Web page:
Complications of kidney stones Kidney stones can range in size from a grain of sand to that of a pearl or even larger. They can be smooth and are usually yellow or brown. A large stone may get stuck in the urinary system. This can block the flow of urine and may cause strong pain.  Kidney stones can cause permanent kidney damage. Stones also increase the risk of urinary and kidney infection, which can result in germs spreading into the bloodstream.


Avoiding recurrence of kidney stones

If you have had one kidney stone, some tips that may help to prevent a second stone-forming include:

  • Do not stop your medications without talking to your doctor. Get quick and proper treatment of urinary infections.
  • Avoid dehydration.
  • Drink enough fluids to keep your urine volume at or above two liters a day. This can halve your risk of getting a second stone by lowering the concentration of stone-forming chemicals in your urine.
  • Avoid drinking too much tea or coffee. Juices may reduce the risk of some stones, particularly orange, grapefruit, and cranberry.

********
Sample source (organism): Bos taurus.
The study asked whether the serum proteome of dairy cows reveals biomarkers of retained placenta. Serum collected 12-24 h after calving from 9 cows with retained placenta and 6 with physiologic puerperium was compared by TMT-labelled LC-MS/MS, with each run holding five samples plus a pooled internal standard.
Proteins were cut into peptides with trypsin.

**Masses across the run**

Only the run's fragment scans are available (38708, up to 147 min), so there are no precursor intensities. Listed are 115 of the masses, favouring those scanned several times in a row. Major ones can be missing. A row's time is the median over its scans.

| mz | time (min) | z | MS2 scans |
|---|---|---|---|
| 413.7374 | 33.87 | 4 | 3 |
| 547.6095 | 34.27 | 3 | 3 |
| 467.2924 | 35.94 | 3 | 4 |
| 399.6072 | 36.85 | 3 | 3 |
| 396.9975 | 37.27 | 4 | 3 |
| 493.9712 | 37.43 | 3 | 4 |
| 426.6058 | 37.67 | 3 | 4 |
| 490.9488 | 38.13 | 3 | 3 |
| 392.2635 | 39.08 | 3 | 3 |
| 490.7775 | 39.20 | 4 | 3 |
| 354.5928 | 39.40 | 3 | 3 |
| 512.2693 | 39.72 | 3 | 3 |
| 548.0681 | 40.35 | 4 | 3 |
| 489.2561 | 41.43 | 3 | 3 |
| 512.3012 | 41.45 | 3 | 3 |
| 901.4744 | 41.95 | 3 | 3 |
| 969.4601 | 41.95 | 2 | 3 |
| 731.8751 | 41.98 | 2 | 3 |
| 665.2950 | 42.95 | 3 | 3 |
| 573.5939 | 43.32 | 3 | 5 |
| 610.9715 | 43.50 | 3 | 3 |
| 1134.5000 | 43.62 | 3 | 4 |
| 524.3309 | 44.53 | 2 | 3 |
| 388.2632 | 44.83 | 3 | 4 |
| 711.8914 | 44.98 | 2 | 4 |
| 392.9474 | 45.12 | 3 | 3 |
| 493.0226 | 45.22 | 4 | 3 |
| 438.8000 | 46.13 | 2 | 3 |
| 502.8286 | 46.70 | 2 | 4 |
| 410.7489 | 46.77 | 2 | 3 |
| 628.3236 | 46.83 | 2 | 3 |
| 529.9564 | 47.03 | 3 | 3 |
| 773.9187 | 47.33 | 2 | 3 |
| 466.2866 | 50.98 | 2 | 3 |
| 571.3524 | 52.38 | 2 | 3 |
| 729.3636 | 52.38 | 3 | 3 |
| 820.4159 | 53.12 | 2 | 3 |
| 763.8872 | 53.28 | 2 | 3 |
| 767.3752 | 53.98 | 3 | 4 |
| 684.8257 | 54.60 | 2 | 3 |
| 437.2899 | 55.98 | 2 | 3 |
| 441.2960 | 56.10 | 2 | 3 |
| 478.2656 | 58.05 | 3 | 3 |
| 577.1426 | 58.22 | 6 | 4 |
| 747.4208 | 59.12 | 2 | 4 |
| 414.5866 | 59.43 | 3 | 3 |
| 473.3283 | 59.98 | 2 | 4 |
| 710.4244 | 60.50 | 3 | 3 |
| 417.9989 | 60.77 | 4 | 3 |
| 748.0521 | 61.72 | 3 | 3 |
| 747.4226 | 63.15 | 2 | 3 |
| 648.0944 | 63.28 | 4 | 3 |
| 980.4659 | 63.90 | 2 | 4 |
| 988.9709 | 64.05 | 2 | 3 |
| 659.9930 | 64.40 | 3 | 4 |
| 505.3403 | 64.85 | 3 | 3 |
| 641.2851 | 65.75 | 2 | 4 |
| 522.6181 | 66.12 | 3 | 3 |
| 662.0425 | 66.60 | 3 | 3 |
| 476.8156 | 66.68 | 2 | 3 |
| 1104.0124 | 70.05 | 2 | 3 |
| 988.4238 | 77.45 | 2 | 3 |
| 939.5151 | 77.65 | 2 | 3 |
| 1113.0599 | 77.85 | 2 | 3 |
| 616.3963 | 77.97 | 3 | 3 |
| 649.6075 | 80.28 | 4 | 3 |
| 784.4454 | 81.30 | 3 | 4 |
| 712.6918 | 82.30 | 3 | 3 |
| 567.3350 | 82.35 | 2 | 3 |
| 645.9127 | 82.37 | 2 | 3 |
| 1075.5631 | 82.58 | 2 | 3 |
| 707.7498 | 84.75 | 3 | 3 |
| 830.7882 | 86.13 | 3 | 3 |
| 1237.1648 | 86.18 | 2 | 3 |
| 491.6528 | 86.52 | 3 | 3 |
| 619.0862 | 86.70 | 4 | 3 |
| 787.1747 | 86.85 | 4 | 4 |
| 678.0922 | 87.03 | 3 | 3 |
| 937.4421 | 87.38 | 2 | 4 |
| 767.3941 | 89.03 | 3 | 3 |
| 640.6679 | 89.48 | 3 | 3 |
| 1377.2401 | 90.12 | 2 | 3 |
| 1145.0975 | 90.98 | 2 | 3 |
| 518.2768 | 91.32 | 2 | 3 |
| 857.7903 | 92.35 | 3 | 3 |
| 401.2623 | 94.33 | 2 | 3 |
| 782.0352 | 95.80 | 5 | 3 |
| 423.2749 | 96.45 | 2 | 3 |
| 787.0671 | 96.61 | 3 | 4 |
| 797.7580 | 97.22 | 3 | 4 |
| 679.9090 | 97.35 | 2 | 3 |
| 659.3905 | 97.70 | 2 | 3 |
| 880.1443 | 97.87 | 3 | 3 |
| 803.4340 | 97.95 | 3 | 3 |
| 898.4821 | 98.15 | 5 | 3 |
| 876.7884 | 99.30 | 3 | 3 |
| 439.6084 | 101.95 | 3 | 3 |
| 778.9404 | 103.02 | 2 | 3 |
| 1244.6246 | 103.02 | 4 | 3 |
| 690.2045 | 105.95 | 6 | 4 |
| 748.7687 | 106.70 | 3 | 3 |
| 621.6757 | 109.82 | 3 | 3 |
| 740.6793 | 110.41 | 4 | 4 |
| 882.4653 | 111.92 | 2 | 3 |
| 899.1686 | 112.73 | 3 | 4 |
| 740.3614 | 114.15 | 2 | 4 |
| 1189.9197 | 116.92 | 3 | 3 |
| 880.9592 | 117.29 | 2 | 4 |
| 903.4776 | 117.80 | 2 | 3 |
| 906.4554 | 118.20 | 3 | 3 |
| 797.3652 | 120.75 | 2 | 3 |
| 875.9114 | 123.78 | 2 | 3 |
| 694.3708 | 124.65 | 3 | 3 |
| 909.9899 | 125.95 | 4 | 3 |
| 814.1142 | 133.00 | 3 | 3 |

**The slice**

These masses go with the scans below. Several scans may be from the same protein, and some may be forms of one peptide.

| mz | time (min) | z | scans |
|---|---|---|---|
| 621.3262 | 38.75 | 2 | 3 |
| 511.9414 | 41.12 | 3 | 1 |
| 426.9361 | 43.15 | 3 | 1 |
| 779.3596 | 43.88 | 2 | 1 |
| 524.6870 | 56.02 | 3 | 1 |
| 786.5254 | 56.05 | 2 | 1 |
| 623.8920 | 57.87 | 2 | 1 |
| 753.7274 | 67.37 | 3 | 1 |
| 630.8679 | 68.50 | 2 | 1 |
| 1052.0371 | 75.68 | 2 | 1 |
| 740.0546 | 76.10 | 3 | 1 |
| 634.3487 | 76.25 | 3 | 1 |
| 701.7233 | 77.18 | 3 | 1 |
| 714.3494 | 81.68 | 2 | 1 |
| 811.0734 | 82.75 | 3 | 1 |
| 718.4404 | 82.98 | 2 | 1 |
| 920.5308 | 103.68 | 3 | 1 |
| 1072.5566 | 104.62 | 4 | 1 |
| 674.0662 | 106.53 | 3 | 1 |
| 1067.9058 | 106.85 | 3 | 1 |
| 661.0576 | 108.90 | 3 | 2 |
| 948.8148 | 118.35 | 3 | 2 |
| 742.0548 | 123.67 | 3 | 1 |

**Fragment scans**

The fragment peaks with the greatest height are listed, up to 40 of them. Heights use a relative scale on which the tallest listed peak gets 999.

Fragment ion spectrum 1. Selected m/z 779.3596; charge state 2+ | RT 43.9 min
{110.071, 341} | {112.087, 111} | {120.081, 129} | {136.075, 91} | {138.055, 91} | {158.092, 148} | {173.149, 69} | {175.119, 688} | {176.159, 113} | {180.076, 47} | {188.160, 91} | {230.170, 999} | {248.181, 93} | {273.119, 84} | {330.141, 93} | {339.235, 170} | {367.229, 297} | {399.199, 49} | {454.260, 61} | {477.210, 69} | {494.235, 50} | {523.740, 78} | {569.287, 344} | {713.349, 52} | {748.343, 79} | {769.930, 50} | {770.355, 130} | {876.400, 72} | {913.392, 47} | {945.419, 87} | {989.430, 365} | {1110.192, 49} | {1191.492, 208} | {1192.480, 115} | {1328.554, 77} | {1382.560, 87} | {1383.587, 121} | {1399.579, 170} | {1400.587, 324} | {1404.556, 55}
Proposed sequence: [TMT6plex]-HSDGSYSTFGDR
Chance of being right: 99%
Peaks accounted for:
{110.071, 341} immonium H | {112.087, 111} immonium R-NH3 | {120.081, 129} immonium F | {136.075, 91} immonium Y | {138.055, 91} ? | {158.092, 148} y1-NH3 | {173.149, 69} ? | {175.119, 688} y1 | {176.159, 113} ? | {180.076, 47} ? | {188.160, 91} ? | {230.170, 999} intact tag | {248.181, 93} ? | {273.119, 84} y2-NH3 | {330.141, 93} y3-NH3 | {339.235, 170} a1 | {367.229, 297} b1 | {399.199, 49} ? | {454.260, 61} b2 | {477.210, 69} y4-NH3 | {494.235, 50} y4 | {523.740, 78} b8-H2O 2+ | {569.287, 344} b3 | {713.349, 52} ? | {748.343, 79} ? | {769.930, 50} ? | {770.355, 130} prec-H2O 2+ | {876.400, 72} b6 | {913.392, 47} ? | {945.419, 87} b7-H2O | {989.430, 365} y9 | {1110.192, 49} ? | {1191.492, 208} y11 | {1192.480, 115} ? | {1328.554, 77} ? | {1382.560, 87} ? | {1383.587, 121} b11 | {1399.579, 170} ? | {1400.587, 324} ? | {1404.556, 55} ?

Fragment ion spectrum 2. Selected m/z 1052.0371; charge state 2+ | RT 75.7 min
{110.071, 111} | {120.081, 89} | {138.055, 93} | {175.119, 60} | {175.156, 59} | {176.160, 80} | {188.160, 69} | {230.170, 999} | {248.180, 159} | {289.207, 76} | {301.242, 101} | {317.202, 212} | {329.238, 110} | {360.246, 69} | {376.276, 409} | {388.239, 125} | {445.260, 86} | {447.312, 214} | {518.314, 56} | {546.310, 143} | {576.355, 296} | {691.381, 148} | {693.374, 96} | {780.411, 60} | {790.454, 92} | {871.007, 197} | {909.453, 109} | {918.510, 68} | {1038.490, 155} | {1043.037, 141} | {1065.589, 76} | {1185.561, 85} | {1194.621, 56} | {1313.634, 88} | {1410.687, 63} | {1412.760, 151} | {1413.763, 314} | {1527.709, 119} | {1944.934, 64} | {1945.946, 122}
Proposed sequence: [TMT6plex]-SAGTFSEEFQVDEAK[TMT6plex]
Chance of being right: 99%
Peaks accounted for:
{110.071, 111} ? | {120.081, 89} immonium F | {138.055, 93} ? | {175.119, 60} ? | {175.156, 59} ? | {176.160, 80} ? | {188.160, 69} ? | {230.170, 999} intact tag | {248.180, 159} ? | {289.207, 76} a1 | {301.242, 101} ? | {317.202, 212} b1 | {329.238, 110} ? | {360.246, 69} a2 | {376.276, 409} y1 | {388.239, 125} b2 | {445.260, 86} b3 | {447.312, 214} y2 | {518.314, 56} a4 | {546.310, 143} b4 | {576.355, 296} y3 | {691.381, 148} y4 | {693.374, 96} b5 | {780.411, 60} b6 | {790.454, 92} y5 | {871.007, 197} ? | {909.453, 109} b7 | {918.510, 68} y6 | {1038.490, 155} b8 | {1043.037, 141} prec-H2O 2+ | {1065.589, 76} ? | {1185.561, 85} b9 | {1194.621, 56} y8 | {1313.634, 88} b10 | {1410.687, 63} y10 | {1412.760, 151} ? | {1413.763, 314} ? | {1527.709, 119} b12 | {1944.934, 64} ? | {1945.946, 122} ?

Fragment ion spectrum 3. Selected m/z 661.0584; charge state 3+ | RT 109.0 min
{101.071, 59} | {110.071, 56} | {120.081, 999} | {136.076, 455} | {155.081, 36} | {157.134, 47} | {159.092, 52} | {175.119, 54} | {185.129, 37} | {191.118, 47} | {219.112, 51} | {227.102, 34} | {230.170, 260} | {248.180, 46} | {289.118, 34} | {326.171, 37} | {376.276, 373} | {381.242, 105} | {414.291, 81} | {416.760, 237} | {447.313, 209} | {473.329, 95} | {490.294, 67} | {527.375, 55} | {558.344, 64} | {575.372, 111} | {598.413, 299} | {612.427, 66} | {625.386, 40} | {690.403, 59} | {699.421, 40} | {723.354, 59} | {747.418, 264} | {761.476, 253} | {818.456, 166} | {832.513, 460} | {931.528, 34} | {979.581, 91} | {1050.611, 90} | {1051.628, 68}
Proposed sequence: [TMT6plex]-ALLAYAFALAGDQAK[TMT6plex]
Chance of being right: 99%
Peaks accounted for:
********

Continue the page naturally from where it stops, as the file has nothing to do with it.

• Reduce your salt intake to lower the risk of calcium-containing stones. Don’t add salt while cooking and leave the saltshaker off the table.
  • Choose low- or no-salt processed foods.
  • Always talk to your doctor before making changes to your diet.




Treating kidney stones is primarily focused on symptom management. Passing a stone can be very painful.

If a person has a history of kidney stones, home treatment may be suitable. Individuals who have never passed a kidney stone should speak with a doctor.

If hospital treatment is needed, an individual may be rehydrated via an intravenous (IV) tube, and anti-inflammatory medication may also be administered.

Narcotics are often used in an effort to make the pain of passing the stone tolerable. Antiemetic medication can be used in people experiencing nausea and vomiting.

In some cases, a urologist can perform a shock wave therapy called lithotripsy. This is a treatment that breaks the kidney stone into smaller pieces and allows it to pass.

People with large stones located in regions that do not allow for lithotripsy should receive surgical operations such as removal of the stone via an incision in the back or by inserting a thin tube into the urethra.




Kidney Stones: Prevention

There are several foods that have a positive impact on kidney health. These can help reduce both the risk and impact of kidney stones. The body naturally passes the stone within 48 to 72 hours.

Kidney beans are one such option. Boil the pods inside the beans for around six hours, strain the liquid, and allow this liquid to cool. People with kidney stones should consume this liquid every 2 hours over the course of 1 to 2 days.


Other foods that can protect the kidneys are:

  • basil
  • celery
  • apples
  • grapes
  • pomegranates

Vitamin B6 supplements and pyroxidine supplements have also been recommended as effective treatments. Vitamin B6 supplements is also recommended